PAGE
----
Sales can be a stressful game. It’s an career that requires effective communication, efficient research, the ability to face rejection, and the confidence to pursue and follow up. It means having patience and rapport with prospects and knowing how to use your personable and intellectual strengths to close deals.

In other words, it isn’t easy. Here are a few common questions you might be asking yourself (and too afraid to ask your boss) that can help improve your sales game.

1. How do you find the right person to sell to?

When companies schedule appointments with anyone who will take a call – using vague contact lists and titles that are inherently inaccurate – it wastes time and resources. Instead, you need a process to navigate to your target account and connect with multiple people who can help get your message to the right person.

Leverage a company’s social DNA to get to the right person and meet their sales goals. Social DNA is the internal structure of communication within a company, whether it be the department’s specific acronyms or the general flow of information from one individual to the next. It allows you, as a salesperson, to have quality conversations with actual decision-makers. Check out this video to learn more about how leveraging the Social DNA works.

2. What does it take to get an appointment with anyone?

“Disarm,” “Purpose,” and “Question.” First, “disarm” is a way to get the prospect to pay attention to you in the midst of what they’re doing. To get them focused on you, identify yourself and acknowledge that you know they’re busy. “Purpose” means that, once they respond, succinctly tell them what you want (an appointment for a specific date/time). Lastly, “Question” means asking a question on how to accomplish the purpose in #2.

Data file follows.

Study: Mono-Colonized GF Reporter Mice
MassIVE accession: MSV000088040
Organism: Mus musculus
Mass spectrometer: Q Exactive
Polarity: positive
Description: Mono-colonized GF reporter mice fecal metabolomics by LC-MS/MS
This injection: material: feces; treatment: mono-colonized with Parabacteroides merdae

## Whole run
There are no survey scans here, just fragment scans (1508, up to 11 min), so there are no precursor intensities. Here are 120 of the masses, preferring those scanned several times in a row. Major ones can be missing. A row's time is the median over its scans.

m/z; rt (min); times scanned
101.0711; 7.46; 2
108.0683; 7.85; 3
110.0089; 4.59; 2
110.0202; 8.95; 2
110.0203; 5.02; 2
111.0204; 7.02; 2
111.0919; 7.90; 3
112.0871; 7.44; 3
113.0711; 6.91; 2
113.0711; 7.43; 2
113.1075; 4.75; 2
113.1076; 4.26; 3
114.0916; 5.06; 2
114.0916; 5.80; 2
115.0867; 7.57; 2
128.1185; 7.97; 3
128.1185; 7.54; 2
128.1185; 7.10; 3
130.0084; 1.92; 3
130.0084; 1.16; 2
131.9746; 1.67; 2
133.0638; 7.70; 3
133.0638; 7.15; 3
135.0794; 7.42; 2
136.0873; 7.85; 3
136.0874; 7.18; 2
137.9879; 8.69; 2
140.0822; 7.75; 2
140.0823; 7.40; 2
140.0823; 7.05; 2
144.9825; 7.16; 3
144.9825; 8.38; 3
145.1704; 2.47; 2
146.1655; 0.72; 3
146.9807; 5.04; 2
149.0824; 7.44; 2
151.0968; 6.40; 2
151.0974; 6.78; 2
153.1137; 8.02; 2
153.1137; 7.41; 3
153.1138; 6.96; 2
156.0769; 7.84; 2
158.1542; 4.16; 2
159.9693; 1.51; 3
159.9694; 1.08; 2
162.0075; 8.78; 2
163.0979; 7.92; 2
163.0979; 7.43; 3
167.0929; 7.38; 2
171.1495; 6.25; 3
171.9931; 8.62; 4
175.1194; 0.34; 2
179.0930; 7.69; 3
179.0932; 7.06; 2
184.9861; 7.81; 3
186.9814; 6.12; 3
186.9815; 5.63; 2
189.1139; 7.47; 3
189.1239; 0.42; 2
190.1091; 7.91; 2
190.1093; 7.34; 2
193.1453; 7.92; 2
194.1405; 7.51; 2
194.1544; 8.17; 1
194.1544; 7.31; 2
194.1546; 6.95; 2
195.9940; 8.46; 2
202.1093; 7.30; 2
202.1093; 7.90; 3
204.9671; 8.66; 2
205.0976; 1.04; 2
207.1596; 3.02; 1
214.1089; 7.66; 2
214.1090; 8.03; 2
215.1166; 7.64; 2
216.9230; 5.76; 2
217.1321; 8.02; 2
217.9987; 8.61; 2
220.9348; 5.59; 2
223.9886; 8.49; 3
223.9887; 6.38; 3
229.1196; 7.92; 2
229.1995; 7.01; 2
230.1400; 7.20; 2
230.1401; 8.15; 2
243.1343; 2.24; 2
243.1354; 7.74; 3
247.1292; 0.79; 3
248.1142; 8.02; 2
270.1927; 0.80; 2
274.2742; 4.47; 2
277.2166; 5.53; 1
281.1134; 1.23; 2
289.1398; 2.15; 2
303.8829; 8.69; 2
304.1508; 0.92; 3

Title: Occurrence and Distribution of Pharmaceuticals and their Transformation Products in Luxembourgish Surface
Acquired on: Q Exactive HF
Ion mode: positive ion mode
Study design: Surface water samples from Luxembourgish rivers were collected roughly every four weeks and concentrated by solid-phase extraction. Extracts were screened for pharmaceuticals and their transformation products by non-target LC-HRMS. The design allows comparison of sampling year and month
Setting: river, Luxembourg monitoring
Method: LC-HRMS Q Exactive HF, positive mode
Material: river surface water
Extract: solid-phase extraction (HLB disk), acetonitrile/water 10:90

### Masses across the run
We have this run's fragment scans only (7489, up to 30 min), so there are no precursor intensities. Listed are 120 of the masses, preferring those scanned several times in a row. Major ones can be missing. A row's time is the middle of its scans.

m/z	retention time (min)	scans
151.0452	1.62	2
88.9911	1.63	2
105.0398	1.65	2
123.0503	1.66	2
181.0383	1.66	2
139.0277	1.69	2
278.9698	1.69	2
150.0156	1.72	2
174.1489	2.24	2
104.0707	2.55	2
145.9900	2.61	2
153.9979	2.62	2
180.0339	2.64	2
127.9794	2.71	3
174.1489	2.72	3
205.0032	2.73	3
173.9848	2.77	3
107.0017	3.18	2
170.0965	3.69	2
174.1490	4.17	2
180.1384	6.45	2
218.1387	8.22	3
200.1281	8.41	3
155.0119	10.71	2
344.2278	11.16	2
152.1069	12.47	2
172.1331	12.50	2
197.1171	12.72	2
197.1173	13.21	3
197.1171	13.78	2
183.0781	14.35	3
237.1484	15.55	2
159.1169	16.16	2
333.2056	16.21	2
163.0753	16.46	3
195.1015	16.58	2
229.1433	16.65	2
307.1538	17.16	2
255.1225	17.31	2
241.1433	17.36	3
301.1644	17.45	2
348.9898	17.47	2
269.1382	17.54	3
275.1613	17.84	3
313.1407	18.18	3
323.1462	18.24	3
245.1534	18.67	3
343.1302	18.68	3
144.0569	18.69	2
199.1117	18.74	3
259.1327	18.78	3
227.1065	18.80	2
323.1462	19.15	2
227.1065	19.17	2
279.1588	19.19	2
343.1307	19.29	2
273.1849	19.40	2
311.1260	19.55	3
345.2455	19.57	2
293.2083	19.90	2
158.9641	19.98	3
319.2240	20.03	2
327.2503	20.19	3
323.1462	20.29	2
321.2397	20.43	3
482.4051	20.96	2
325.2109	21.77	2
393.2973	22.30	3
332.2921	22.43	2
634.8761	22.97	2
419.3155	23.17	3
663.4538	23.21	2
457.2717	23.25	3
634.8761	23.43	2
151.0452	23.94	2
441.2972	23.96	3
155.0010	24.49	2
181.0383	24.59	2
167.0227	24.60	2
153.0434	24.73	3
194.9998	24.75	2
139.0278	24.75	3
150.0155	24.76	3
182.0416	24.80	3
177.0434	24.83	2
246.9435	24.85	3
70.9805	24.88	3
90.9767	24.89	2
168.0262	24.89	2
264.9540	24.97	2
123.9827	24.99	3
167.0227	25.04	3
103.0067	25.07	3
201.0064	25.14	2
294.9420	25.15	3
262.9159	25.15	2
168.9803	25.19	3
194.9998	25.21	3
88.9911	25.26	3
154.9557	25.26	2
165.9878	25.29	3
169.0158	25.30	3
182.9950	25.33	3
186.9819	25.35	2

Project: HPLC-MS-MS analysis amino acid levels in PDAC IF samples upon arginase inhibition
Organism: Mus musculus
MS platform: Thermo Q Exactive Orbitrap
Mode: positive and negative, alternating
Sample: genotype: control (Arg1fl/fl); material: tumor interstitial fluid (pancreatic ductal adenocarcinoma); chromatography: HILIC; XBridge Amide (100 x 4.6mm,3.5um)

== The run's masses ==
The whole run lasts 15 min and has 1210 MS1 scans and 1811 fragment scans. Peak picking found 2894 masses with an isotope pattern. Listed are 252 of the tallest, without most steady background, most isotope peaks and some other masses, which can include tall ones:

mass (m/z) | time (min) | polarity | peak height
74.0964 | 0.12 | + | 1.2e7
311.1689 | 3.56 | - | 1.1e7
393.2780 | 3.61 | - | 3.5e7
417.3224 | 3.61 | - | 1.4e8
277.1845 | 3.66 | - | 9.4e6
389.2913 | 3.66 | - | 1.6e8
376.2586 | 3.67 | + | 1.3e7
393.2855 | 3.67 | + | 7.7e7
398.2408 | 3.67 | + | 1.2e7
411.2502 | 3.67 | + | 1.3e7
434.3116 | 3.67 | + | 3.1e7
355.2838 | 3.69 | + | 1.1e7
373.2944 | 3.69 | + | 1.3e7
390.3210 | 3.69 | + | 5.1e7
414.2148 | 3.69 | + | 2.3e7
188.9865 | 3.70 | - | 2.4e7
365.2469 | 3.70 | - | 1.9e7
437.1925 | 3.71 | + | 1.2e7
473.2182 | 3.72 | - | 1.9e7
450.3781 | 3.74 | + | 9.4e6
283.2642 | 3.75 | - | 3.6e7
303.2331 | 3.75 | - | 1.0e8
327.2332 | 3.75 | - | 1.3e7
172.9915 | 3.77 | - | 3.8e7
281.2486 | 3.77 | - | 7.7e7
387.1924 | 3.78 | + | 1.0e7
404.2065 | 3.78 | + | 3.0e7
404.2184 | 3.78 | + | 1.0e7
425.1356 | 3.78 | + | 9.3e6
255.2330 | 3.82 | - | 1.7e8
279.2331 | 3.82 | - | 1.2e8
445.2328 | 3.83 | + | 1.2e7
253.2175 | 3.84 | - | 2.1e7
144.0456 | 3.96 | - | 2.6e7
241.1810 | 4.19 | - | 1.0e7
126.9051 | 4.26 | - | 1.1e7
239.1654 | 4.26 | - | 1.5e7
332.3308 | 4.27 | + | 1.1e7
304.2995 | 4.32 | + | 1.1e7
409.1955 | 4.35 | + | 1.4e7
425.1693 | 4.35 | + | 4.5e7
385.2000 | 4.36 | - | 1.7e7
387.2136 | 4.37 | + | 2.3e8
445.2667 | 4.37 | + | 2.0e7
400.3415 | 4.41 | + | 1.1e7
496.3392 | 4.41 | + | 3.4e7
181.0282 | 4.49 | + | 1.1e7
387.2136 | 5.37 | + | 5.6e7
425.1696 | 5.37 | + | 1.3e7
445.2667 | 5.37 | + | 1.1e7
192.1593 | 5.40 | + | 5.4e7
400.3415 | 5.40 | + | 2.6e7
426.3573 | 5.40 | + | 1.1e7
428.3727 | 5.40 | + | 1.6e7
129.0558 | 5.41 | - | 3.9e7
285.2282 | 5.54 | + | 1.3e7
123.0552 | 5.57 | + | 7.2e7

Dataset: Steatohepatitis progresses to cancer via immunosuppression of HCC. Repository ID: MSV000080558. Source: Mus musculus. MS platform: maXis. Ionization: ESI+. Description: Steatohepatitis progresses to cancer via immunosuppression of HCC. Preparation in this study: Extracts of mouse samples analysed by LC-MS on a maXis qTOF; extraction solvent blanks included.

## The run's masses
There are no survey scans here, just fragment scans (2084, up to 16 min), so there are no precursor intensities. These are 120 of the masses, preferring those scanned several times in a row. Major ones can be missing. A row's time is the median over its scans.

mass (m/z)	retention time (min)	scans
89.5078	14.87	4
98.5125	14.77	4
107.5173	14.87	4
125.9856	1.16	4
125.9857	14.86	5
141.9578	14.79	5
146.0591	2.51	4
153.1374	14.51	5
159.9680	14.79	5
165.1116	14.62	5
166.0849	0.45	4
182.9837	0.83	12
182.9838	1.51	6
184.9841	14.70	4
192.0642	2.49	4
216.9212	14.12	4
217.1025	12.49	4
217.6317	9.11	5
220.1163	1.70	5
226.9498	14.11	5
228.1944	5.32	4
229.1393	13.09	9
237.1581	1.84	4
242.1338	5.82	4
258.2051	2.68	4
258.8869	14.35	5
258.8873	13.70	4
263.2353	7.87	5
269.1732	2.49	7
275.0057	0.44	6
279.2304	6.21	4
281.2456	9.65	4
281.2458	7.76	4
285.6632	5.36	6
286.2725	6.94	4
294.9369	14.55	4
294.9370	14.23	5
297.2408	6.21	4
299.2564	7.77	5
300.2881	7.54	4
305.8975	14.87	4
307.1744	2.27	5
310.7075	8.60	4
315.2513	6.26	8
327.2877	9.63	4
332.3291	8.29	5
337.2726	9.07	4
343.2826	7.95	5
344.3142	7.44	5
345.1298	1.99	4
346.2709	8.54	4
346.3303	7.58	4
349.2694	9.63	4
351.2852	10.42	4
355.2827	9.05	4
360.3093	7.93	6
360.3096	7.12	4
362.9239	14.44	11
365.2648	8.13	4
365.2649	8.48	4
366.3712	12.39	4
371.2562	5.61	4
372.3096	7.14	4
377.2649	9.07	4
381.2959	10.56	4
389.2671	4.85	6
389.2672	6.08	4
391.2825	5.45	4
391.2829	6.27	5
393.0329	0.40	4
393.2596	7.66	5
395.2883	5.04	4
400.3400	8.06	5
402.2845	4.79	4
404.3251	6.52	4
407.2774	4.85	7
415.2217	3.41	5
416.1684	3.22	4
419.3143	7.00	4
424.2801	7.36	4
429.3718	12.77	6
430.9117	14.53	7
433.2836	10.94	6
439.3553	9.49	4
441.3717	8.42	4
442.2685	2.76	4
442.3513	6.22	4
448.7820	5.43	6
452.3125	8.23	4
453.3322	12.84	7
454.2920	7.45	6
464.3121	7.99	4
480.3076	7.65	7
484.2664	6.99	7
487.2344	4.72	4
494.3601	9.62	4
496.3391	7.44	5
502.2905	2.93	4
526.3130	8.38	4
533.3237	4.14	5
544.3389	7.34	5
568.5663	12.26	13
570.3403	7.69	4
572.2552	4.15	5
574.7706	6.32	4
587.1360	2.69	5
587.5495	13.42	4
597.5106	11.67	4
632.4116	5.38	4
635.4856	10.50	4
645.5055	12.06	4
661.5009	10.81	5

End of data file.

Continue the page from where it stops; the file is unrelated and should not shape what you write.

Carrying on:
If you use these three steps each time you’re on the phone, you’ll remain in control, and you’ll increase the likelihood of securing that next step (appointment, demo, etc.).

3. How do I overcome an objection?

It’s essential to understand the difference between an objection and an excuse because they often appear to be the same. Objections are legitimate concerns that your prospects are voicing to you that either keep them from buying or appear to keep them from buying. It’s vital to treat the prospect directly and respectfully when they object. Excuses are more like invented reasons, and they take the form of vague comments like, “I will think about it,” which lacks specificity.

In both situations, questions are key. For any vague comments, ask questions to narrow down their reasoning so that it’s more specific and focused. At the same time, actively listen. When they present an objection, acknowledge that it’s important to them, and you understand that. Then, ask questions around it. For example, if a prospect objects about the price being higher than competition, ask, “Does that mean you would’ve chosen us if it weren’t for the price?” These types of questions help you make sure you’ve qualified them efficiently.

4. Does cold calling work? How do I do it?

Cold calling only works if your execution is correct, and when you use it in tandem with other methods such as social selling and email marketing. Practice is crucial if you want to be effective at cold calling. Whether through a call simulator or preparing a script, make sure you’re ready when the prospect picks up the phone. If the key decision-maker isn’t on the other end of the line, always show respect to the gatekeeper.

Next, understand the importance of timing. Studies show that the best days to cold call a prospect are Wednesdays and Thursdays between 4 and 5 p.m. or 11 a.m. to noon. However, the best days to call are those that end in “Y.”

Remember: don’t oversell. Your prospect is busy, so avoid jumping straight into full-on sales mode, and instead of “selling,” try focusing on how your product is providing a solution. After you’ve done this, make sure to follow up and be persistent. Rejection is part of the game, so grow a thick skin, follow up, and move on to the next prospect.

5. Should I leave a voicemail? What should it entail?

The answer to the first question is yes; leave a voicemail. However, make sure you do it right because a lousy message is more damaging than no message at all. Our study concluded that the perfect voice message should last between 28-32 seconds. In that time,

  1. identify yourself and your company (full name, always!)